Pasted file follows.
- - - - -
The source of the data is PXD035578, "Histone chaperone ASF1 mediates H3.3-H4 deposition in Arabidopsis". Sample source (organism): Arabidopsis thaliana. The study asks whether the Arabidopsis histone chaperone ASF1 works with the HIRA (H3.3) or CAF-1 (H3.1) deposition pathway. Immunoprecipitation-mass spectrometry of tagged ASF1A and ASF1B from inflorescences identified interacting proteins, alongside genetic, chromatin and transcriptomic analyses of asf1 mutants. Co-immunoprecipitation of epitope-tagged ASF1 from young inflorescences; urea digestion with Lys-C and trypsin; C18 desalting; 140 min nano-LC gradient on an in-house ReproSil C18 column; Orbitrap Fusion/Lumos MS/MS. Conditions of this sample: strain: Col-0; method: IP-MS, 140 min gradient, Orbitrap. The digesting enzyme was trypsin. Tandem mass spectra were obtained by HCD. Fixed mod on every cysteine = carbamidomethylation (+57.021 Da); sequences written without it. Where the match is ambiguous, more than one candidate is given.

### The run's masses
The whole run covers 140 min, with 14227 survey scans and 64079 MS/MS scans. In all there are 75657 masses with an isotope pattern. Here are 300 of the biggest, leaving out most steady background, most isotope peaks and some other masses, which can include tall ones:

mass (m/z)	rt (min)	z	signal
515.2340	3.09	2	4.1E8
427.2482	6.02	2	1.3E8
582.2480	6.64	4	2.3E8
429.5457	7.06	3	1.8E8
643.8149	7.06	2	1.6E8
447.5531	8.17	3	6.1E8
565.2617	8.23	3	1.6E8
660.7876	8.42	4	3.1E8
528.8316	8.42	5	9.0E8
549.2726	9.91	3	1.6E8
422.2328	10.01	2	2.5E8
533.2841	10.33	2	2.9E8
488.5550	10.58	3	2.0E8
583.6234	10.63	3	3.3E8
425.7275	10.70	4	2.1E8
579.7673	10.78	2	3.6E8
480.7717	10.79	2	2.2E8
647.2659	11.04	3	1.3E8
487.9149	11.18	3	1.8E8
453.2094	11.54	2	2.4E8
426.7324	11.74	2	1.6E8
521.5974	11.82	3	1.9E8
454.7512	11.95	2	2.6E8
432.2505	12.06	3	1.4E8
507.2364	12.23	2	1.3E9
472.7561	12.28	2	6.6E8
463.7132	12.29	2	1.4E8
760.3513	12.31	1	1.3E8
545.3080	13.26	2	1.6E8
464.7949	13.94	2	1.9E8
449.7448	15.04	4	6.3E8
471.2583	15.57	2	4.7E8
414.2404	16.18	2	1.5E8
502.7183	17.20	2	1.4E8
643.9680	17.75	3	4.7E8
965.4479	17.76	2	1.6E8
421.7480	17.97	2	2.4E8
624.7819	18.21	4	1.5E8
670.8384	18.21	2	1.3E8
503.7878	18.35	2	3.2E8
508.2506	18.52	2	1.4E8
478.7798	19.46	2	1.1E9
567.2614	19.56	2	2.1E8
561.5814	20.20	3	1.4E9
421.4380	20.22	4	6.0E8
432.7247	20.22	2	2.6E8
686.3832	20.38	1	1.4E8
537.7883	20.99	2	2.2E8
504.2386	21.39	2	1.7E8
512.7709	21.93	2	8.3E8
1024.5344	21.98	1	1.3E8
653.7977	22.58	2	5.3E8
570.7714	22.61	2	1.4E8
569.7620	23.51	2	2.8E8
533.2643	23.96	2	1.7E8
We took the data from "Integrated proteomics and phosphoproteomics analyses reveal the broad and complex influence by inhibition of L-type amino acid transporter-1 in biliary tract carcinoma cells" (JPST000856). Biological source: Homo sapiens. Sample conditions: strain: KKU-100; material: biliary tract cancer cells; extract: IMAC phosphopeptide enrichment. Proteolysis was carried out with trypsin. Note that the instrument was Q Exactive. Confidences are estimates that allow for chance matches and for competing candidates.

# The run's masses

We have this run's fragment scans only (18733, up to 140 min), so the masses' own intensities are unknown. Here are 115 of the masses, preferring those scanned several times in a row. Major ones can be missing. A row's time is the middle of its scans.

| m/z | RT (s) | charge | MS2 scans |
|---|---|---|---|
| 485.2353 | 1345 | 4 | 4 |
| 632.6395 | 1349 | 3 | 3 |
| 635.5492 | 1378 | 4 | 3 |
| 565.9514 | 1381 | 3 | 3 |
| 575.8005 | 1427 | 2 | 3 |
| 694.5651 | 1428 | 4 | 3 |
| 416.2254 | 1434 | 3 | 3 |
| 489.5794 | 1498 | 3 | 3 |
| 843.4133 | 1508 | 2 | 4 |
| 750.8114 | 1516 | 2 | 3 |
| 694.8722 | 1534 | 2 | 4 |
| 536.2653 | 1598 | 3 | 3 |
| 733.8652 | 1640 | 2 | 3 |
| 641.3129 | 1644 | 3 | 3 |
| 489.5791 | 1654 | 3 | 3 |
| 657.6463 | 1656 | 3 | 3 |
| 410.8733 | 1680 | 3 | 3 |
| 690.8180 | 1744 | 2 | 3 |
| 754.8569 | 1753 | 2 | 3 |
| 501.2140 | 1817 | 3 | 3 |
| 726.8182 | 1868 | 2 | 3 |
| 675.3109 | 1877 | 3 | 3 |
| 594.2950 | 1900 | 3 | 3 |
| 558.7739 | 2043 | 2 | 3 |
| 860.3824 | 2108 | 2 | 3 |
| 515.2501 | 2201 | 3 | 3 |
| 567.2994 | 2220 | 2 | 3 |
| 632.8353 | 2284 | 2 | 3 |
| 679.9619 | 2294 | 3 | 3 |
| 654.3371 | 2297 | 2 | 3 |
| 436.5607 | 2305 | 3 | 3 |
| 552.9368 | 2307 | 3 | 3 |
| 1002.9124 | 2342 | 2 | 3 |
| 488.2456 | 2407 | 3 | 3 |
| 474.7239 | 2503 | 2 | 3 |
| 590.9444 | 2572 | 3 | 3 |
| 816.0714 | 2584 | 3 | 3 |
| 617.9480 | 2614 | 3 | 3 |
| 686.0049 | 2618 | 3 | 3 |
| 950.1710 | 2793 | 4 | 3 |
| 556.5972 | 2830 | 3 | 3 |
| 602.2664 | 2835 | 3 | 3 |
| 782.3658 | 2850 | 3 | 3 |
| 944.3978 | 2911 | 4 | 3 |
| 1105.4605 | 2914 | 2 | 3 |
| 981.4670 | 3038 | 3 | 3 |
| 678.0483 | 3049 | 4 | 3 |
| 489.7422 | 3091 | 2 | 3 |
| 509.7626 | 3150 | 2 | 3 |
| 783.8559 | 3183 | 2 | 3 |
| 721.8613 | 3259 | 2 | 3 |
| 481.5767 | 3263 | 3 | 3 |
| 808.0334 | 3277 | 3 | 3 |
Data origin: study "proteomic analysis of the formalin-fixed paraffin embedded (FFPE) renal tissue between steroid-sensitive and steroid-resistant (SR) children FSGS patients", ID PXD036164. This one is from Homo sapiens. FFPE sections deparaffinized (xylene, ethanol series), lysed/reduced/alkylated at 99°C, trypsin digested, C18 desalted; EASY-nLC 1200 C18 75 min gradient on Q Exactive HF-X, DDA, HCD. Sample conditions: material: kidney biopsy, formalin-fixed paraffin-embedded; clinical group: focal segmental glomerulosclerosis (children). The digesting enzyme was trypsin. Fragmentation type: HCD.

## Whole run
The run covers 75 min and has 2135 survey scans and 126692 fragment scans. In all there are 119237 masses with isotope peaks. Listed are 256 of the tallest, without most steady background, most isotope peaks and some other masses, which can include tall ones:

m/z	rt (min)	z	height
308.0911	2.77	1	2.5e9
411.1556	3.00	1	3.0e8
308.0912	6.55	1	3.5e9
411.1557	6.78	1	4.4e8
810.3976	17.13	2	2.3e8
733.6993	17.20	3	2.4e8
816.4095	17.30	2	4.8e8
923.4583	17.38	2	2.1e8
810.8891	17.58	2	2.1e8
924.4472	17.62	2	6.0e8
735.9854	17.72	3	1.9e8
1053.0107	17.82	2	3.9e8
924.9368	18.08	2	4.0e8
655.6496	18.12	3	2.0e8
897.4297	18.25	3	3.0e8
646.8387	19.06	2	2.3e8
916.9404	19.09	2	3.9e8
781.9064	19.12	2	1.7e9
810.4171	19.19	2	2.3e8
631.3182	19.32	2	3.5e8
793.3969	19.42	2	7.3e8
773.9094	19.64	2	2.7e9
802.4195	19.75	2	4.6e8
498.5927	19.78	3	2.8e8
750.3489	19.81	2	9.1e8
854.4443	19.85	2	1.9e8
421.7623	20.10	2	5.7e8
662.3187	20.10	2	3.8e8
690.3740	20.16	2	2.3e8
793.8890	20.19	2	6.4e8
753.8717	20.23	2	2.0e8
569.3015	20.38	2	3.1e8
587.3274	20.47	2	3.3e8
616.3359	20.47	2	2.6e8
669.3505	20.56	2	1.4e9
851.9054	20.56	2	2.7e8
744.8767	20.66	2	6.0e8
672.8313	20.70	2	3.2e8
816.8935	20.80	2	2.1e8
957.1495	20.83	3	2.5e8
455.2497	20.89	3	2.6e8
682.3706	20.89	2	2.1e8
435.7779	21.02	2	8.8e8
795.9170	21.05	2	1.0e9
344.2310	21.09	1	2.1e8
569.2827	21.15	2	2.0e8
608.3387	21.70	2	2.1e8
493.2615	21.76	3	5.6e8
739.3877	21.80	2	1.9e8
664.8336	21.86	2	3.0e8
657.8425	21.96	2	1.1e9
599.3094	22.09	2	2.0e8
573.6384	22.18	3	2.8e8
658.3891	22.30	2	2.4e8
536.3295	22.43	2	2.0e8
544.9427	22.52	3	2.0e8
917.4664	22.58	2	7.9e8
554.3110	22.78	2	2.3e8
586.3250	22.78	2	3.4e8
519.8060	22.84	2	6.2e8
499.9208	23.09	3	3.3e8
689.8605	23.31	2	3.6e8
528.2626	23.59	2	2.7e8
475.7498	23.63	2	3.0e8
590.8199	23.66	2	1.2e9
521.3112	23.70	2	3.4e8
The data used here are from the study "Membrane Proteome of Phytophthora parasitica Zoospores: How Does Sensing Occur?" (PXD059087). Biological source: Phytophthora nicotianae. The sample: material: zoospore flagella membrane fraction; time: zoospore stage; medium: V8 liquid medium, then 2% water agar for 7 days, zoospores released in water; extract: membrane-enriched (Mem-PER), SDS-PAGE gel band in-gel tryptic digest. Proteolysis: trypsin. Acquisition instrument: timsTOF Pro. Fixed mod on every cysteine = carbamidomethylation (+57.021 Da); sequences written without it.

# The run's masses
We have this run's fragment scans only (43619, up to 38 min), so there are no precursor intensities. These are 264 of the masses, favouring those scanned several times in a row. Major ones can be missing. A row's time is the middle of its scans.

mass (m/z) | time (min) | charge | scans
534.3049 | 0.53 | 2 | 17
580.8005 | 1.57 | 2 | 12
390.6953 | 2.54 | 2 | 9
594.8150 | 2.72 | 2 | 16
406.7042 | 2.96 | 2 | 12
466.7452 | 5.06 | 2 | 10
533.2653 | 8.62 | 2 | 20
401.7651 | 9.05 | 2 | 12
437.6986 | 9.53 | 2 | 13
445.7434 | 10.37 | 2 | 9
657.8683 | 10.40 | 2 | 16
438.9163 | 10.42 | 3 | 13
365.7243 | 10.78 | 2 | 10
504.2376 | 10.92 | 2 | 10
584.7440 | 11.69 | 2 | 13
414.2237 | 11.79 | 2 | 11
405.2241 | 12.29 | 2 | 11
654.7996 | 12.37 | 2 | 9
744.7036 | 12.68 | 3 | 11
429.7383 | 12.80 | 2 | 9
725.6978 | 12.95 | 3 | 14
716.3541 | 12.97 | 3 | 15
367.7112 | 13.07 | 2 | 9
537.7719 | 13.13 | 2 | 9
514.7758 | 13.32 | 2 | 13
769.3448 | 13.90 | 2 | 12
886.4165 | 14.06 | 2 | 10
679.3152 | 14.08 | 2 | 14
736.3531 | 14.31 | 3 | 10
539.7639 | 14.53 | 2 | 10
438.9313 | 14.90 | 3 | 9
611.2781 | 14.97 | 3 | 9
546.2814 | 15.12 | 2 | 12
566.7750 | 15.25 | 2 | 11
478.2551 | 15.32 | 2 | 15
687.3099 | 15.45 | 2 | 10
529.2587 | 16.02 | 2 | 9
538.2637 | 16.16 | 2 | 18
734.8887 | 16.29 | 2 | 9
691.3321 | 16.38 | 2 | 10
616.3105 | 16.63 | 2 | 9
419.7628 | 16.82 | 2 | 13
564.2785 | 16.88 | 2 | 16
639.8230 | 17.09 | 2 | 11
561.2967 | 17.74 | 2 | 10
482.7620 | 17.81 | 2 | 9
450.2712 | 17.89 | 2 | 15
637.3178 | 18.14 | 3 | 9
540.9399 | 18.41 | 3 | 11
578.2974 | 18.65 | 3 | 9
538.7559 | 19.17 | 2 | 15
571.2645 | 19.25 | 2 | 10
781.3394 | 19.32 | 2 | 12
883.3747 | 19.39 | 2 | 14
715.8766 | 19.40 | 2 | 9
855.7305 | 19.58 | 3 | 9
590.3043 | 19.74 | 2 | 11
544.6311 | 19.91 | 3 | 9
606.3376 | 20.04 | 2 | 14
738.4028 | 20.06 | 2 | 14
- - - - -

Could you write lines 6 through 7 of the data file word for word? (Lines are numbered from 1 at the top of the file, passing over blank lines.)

427.2482	6.02	2	1.3E8
582.2480	6.64	4	2.3E8